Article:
Recent advancements in AI with ChatGPT and Google Bard may still be untested in the business world, but their impact seems to increase every day as we watch in awe.

Now consider that McKinsey estimates we would gain $11.3tn in global GDP by using the data stuck in an information landfill. Goldman Sachs believes Generative AI could deliver over seven percent global GDP boost in the coming years.

According to research by Sapphire, the productivity accelerators Automation and Data Analytics are now the two key buying drivers behind adopting new operational platforms such as ERP.

The ERP component

However, while still recognizing that it is tricky to move from a legacy ERP platform to a new one, there is still too much lethargy in US companies struggling to take on the challenge of driving their business forward and boosting productivity.

In the US alone, tens of thousands of businesses are running core operations on SAP ECC. According to estimates, around 70 percent of them will still be using it by the time it reaches end-of-life in 2027.

Suppose you consider an average ERP system is in play for around seven to ten years, and ECC was first released in 2004. In that case, organizations will have run their businesses on the same piece of software without updating processes for over a decade. Given what has changed in the world in the last two years, the last two months even, why are more businesses not embracing ERP change?

The key factors delaying organizational change

The old methodologies pushed organizations to customize their ERP platform. They believed these hard-coded business processes, first adopted over a decade ago, are their ‘secret sauce’ of success.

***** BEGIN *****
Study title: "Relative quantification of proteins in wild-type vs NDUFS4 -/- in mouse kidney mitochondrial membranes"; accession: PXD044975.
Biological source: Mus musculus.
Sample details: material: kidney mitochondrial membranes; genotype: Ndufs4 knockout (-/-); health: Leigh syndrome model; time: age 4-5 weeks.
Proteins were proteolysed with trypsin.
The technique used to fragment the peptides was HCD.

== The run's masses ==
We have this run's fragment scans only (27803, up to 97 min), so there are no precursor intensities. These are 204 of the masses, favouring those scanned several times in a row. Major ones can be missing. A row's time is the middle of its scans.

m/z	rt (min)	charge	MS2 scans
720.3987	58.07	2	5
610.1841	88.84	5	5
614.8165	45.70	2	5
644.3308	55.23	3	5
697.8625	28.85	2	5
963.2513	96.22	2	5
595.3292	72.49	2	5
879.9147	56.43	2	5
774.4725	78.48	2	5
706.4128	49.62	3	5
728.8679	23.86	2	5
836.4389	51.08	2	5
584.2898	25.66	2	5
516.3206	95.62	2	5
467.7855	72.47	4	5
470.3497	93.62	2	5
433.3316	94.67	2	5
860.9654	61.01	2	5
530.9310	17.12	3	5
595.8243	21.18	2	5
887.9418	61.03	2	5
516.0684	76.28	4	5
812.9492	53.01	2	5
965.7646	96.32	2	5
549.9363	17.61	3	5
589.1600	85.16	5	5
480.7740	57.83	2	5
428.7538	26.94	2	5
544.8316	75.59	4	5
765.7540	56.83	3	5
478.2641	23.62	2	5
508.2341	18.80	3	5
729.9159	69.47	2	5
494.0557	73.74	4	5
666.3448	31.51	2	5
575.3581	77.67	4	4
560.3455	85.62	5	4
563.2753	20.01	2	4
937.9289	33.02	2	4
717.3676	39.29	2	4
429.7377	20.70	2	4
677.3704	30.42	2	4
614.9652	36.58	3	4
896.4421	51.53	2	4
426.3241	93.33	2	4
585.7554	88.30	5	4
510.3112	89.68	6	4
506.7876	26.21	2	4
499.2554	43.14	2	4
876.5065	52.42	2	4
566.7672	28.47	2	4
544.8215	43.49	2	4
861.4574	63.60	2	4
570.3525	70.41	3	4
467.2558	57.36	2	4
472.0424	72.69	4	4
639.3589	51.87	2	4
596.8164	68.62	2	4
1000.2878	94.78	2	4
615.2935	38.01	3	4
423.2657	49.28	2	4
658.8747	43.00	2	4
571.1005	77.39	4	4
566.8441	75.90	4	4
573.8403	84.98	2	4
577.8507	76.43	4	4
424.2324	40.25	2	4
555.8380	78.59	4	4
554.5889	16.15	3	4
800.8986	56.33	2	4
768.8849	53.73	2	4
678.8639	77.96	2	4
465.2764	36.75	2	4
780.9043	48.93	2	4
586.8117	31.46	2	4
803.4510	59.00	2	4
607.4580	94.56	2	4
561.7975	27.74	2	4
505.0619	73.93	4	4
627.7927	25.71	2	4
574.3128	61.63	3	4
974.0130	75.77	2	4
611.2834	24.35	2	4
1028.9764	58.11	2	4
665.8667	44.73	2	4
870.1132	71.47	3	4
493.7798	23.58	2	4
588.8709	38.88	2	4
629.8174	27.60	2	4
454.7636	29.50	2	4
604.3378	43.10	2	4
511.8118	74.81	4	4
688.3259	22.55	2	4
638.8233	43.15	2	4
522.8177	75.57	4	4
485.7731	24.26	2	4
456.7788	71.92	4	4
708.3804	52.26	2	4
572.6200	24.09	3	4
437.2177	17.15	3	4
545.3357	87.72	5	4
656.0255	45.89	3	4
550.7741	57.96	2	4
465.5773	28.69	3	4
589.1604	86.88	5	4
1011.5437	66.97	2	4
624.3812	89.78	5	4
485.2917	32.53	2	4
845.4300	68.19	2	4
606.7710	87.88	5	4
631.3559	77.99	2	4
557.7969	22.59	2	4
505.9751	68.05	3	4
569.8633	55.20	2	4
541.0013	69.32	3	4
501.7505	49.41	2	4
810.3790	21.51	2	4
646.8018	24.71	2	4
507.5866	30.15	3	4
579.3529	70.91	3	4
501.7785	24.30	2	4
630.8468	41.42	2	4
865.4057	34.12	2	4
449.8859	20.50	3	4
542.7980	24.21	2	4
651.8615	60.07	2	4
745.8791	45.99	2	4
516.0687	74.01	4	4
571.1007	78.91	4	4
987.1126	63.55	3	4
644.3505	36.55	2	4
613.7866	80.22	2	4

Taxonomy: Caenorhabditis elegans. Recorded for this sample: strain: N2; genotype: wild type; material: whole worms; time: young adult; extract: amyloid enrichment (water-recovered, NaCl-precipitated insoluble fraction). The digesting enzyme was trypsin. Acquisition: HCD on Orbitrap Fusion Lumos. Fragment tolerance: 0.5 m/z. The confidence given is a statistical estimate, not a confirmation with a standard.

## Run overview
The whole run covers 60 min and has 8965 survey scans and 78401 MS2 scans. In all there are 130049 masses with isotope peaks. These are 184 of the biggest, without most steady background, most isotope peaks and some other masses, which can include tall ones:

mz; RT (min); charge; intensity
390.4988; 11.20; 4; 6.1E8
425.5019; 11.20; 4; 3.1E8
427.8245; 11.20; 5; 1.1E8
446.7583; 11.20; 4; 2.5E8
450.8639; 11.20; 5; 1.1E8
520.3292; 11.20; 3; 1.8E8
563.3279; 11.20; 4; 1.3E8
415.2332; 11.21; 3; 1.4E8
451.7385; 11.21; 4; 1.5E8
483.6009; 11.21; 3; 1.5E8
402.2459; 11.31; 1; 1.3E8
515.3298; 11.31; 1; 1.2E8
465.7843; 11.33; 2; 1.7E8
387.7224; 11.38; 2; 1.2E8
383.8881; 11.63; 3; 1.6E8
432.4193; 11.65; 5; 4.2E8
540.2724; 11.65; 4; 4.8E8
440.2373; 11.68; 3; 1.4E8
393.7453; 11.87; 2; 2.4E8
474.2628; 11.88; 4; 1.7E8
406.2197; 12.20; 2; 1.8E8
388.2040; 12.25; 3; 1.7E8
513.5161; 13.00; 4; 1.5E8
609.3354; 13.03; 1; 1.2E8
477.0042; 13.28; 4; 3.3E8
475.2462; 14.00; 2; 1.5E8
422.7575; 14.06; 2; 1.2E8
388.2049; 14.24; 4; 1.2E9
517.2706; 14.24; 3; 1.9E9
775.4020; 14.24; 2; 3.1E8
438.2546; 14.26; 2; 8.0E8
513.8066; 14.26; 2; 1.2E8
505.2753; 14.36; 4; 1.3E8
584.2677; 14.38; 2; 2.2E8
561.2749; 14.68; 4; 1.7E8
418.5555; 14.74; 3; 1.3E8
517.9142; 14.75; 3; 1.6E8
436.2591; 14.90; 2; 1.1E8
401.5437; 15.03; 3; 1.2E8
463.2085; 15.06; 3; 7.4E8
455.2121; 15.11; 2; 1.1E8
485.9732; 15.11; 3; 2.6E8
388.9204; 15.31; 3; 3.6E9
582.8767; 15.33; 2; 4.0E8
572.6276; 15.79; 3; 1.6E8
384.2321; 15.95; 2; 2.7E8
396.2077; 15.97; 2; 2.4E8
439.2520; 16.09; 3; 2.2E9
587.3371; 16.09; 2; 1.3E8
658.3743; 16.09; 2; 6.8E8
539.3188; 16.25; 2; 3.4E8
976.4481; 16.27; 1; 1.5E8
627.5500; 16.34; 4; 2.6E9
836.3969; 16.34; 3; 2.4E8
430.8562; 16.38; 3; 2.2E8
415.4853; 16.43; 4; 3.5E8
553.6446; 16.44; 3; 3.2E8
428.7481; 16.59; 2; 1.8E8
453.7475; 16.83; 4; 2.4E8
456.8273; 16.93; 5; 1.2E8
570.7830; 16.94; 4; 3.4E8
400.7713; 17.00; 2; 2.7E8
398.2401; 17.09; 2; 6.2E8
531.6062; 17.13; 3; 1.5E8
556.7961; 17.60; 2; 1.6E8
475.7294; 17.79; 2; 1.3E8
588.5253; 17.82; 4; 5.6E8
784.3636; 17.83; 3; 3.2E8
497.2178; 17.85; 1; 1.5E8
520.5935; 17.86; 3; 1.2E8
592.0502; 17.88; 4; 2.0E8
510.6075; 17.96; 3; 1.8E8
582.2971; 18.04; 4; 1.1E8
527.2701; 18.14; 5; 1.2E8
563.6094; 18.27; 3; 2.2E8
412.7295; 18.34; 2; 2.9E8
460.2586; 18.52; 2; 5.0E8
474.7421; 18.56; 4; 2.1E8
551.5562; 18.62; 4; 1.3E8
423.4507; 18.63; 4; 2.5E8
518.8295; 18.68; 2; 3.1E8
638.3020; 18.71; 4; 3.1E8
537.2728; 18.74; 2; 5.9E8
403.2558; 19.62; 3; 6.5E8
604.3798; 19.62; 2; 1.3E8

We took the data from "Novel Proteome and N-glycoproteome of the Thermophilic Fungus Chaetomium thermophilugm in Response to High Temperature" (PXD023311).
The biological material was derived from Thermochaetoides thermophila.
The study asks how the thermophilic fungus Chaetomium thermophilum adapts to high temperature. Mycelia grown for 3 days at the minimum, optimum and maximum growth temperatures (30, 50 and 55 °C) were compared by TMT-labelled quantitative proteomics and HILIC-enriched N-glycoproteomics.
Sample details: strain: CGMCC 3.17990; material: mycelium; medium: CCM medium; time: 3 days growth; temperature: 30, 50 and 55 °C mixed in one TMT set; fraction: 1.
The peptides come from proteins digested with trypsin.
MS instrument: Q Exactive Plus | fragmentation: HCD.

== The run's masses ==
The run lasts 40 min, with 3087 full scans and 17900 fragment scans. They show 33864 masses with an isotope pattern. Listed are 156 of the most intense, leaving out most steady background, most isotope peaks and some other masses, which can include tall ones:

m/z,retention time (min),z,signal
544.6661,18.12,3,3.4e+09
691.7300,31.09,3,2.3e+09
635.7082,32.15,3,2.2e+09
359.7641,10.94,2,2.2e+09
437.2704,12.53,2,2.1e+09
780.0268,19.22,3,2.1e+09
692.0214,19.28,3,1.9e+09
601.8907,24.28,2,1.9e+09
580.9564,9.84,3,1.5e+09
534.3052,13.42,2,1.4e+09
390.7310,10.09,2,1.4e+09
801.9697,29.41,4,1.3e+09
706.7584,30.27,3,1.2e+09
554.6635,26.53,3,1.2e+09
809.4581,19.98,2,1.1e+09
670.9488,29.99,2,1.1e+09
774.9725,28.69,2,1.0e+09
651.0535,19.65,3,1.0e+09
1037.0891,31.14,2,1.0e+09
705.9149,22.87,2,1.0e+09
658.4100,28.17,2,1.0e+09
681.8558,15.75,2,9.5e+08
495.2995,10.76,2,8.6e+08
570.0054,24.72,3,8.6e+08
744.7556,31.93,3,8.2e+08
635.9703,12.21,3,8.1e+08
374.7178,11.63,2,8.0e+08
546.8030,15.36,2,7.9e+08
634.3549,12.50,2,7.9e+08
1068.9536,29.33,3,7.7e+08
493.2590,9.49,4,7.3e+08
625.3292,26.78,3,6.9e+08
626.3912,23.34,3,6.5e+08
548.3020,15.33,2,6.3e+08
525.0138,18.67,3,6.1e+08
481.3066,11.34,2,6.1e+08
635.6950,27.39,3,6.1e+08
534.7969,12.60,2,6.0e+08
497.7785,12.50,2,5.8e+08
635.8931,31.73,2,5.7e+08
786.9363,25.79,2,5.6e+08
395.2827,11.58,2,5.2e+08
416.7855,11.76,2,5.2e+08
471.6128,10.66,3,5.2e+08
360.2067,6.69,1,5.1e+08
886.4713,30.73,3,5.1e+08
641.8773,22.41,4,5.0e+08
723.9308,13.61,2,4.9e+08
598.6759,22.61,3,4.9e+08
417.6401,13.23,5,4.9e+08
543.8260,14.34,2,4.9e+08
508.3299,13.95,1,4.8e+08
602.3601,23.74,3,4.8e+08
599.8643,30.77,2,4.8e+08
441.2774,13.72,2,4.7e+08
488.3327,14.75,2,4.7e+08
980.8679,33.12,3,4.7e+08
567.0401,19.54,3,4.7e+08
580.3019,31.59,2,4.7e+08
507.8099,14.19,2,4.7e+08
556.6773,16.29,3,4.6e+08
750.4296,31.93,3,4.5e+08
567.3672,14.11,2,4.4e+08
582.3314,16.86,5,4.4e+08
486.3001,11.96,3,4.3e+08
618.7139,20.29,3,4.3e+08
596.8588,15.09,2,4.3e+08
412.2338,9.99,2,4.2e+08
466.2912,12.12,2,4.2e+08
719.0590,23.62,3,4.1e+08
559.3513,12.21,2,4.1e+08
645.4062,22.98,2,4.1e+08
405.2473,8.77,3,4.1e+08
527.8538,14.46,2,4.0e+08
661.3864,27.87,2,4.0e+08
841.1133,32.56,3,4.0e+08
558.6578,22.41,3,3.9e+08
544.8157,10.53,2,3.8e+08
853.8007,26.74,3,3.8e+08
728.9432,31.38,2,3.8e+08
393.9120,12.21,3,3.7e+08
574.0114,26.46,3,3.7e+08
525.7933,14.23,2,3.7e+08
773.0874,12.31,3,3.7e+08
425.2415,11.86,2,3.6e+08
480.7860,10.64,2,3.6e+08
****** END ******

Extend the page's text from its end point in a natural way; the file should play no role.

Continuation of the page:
For many businesses moving to a clean cloud core, using standardized processes and the latest in cloud innovation can unlock simplicity, productivity and cost savings, pushing standardized, tested processes across the business. If a business thinks the way it processes an invoice, raises a purchase order or picks a product in a warehouse is the secret sauce, it may have been drinking from very much the wrong water fountain.

Organizations that need to continue with some level of customization can also make use of assistive tools that sit alongside public and private cloud cores, such as the SAP Business Technology Platform, among others. Investing in new skills such as RPA or data analytics can also accelerate the value and productivity boosts from cloud adoption.

These tools enable businesses to build their own differentiated processes outside of the core ERP platform. This innovation in workflow, integration, data and automation is the digital engine room that enables businesses to move to the cloud with the confidence they will not lose any of the processes that make them who they are.

We cannot continue to see productivity flatlining or even reducing like we did last quarter. It is undeniable that the US economy needs executives who are focused on driving productivity through the modernization of systems and incorporating tools such as AI/RPA assistants to help their workforce.

This is a sponsored article by Sapphire.